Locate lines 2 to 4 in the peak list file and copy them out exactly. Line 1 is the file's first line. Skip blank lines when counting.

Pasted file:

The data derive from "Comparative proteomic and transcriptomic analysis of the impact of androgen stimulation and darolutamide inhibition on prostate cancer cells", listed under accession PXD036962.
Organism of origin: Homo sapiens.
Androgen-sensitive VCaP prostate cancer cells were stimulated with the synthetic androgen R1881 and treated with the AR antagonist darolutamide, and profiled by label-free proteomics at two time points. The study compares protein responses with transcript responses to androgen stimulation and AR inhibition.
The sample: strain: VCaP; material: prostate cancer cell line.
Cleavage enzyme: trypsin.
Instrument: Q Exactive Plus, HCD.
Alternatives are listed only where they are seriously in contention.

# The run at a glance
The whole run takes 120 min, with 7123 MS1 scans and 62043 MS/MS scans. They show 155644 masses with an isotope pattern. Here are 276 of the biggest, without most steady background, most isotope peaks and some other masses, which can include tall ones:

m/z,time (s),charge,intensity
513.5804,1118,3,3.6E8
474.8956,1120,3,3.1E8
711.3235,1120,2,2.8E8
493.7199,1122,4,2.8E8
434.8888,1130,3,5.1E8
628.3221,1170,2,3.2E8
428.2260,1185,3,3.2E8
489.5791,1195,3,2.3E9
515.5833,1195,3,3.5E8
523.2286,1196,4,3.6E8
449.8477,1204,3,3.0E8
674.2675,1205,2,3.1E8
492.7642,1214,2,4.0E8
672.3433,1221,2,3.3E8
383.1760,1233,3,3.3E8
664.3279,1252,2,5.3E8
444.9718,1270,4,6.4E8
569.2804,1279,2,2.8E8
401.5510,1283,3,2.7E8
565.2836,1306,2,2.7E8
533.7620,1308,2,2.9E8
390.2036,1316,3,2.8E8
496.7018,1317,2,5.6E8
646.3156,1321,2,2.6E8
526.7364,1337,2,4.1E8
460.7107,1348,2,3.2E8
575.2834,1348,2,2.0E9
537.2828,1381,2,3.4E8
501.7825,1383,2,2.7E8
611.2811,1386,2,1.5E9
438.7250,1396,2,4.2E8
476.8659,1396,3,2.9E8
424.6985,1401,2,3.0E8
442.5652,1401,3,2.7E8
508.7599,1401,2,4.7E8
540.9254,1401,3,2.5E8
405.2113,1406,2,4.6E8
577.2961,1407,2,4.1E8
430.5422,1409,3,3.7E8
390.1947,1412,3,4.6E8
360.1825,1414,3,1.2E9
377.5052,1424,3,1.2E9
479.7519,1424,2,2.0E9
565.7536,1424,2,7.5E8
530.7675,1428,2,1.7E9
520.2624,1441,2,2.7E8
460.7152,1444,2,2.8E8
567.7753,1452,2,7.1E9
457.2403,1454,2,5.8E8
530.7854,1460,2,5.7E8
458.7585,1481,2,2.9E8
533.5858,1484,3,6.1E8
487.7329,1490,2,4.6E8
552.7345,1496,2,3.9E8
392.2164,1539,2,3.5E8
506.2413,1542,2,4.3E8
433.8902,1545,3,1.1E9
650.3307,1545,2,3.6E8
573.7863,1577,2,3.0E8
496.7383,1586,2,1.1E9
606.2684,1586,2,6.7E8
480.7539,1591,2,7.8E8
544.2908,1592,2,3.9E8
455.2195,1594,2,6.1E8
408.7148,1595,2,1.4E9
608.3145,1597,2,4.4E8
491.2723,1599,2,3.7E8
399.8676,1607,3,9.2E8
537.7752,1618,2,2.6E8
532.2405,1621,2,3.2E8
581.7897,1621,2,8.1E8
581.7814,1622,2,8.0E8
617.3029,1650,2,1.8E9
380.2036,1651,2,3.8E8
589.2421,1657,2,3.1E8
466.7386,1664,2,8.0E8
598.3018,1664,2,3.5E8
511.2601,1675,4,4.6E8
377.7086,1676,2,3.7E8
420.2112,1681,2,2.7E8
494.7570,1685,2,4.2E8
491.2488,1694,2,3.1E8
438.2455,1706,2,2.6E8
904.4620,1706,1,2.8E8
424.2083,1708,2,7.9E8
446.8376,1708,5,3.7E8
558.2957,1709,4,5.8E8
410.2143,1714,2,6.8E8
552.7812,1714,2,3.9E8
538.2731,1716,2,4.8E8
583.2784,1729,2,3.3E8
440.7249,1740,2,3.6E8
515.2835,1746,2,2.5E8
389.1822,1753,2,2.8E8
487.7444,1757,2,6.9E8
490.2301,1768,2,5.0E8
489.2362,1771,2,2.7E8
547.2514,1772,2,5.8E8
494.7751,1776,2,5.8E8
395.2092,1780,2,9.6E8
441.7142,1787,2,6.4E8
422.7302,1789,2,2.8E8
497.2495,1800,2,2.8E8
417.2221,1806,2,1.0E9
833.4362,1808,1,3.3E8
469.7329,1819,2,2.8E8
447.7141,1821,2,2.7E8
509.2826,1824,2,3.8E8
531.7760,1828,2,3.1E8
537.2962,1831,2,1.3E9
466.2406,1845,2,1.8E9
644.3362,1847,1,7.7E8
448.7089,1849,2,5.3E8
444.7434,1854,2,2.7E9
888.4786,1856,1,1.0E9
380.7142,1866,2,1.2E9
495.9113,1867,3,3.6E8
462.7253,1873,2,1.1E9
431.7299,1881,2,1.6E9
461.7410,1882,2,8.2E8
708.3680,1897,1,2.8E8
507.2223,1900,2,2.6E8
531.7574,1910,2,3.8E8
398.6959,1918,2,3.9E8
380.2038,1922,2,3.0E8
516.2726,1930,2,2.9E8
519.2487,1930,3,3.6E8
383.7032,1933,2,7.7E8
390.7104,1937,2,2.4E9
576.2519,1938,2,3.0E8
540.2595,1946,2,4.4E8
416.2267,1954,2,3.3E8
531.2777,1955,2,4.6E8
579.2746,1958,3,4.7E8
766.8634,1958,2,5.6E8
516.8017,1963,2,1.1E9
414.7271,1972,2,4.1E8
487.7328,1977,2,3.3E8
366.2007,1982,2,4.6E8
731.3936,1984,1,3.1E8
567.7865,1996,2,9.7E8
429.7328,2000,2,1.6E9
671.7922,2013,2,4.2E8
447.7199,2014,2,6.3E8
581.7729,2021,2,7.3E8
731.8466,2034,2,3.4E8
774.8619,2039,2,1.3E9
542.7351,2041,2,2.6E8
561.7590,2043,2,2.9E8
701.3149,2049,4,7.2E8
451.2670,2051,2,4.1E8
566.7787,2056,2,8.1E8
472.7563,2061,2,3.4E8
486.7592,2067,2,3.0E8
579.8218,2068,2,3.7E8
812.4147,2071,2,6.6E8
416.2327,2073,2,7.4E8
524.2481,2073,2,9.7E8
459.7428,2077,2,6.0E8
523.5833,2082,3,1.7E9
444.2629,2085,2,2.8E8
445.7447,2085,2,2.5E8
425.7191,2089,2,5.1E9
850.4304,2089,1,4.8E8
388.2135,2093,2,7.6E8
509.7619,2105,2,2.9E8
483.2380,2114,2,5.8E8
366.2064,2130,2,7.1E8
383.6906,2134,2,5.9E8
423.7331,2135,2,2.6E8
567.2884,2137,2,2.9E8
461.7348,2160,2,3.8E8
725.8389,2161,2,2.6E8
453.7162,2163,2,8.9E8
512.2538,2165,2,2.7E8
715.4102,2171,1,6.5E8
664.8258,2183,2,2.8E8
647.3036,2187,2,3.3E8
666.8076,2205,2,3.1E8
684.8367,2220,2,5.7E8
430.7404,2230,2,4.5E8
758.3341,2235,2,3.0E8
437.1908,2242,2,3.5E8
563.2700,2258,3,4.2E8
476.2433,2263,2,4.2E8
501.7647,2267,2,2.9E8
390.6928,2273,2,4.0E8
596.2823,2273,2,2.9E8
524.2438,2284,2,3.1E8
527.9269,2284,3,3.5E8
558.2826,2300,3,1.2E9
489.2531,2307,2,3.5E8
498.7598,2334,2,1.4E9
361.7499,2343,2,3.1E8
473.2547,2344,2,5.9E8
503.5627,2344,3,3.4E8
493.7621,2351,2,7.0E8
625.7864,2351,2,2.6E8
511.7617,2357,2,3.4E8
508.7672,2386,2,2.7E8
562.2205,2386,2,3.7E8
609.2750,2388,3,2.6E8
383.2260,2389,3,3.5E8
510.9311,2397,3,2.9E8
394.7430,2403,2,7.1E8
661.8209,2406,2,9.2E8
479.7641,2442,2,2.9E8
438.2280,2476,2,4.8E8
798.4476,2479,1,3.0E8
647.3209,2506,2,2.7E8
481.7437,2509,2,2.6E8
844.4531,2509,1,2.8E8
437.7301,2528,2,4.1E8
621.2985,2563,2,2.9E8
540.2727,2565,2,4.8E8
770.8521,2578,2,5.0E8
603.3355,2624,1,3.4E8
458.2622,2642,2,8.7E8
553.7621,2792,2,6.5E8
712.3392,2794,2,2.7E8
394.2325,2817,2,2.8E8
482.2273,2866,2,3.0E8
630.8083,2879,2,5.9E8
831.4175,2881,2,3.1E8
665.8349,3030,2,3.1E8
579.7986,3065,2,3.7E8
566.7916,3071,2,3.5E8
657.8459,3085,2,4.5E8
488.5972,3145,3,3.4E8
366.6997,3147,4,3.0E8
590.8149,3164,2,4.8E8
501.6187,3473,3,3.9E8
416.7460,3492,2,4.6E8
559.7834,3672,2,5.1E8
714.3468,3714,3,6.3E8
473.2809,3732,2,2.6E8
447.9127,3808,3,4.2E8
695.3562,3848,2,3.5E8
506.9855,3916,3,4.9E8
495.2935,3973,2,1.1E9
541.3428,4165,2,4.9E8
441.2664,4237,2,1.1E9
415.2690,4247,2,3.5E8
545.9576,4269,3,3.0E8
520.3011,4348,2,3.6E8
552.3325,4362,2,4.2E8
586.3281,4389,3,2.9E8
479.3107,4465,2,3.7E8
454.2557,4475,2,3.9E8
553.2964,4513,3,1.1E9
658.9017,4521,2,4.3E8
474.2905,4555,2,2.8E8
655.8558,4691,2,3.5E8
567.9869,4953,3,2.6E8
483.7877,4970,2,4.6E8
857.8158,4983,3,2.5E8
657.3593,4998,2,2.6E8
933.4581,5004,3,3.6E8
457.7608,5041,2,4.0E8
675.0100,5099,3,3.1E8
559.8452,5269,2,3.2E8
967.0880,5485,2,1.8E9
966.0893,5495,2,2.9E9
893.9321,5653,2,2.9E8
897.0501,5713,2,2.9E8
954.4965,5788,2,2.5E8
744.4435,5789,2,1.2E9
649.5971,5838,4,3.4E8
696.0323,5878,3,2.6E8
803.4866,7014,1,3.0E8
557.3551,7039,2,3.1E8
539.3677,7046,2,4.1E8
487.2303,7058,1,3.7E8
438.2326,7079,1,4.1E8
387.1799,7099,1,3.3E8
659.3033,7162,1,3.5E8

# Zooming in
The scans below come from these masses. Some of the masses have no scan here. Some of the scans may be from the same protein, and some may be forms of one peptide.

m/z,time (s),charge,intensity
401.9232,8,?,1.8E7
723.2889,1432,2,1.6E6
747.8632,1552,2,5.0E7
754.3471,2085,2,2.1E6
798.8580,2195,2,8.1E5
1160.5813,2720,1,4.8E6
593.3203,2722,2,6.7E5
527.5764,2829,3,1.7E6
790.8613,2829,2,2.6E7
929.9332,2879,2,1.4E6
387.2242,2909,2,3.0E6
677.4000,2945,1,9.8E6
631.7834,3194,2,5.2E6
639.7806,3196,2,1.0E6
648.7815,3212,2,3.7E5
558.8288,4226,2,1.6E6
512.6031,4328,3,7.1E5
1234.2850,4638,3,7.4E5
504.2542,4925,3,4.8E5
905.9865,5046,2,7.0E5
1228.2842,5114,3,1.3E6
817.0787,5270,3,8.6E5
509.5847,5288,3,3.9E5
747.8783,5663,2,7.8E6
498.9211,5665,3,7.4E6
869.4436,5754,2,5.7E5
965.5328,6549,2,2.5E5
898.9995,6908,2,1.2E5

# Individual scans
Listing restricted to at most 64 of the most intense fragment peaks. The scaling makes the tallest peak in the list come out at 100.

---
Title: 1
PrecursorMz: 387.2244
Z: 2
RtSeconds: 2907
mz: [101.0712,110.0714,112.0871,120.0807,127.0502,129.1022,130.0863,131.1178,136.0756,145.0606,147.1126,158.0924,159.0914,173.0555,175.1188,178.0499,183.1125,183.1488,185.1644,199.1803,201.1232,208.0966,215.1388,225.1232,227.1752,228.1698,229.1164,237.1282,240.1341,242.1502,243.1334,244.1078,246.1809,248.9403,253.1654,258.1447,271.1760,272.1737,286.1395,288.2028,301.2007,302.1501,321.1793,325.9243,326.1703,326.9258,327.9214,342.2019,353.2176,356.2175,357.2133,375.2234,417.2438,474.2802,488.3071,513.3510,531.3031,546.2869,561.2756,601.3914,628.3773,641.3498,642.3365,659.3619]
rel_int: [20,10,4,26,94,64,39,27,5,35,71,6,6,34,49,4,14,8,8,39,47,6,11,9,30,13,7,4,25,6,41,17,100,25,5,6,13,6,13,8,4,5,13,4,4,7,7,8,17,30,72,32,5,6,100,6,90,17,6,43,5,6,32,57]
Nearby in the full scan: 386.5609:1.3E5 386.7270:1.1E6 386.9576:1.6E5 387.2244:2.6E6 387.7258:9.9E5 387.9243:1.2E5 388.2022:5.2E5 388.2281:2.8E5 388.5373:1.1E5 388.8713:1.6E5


Organism of origin: Homo sapiens.
Androgen-sensitive VCaP prostate cancer cells were stimulated with the synthetic androgen R1881 and treated with the AR antagonist darolutamide, and profiled by label-free proteomics at two time points. The study compares protein responses with transcript responses to androgen stimulation and AR inhibition.
The sample: strain: VCaP; material: prostate cancer cell line.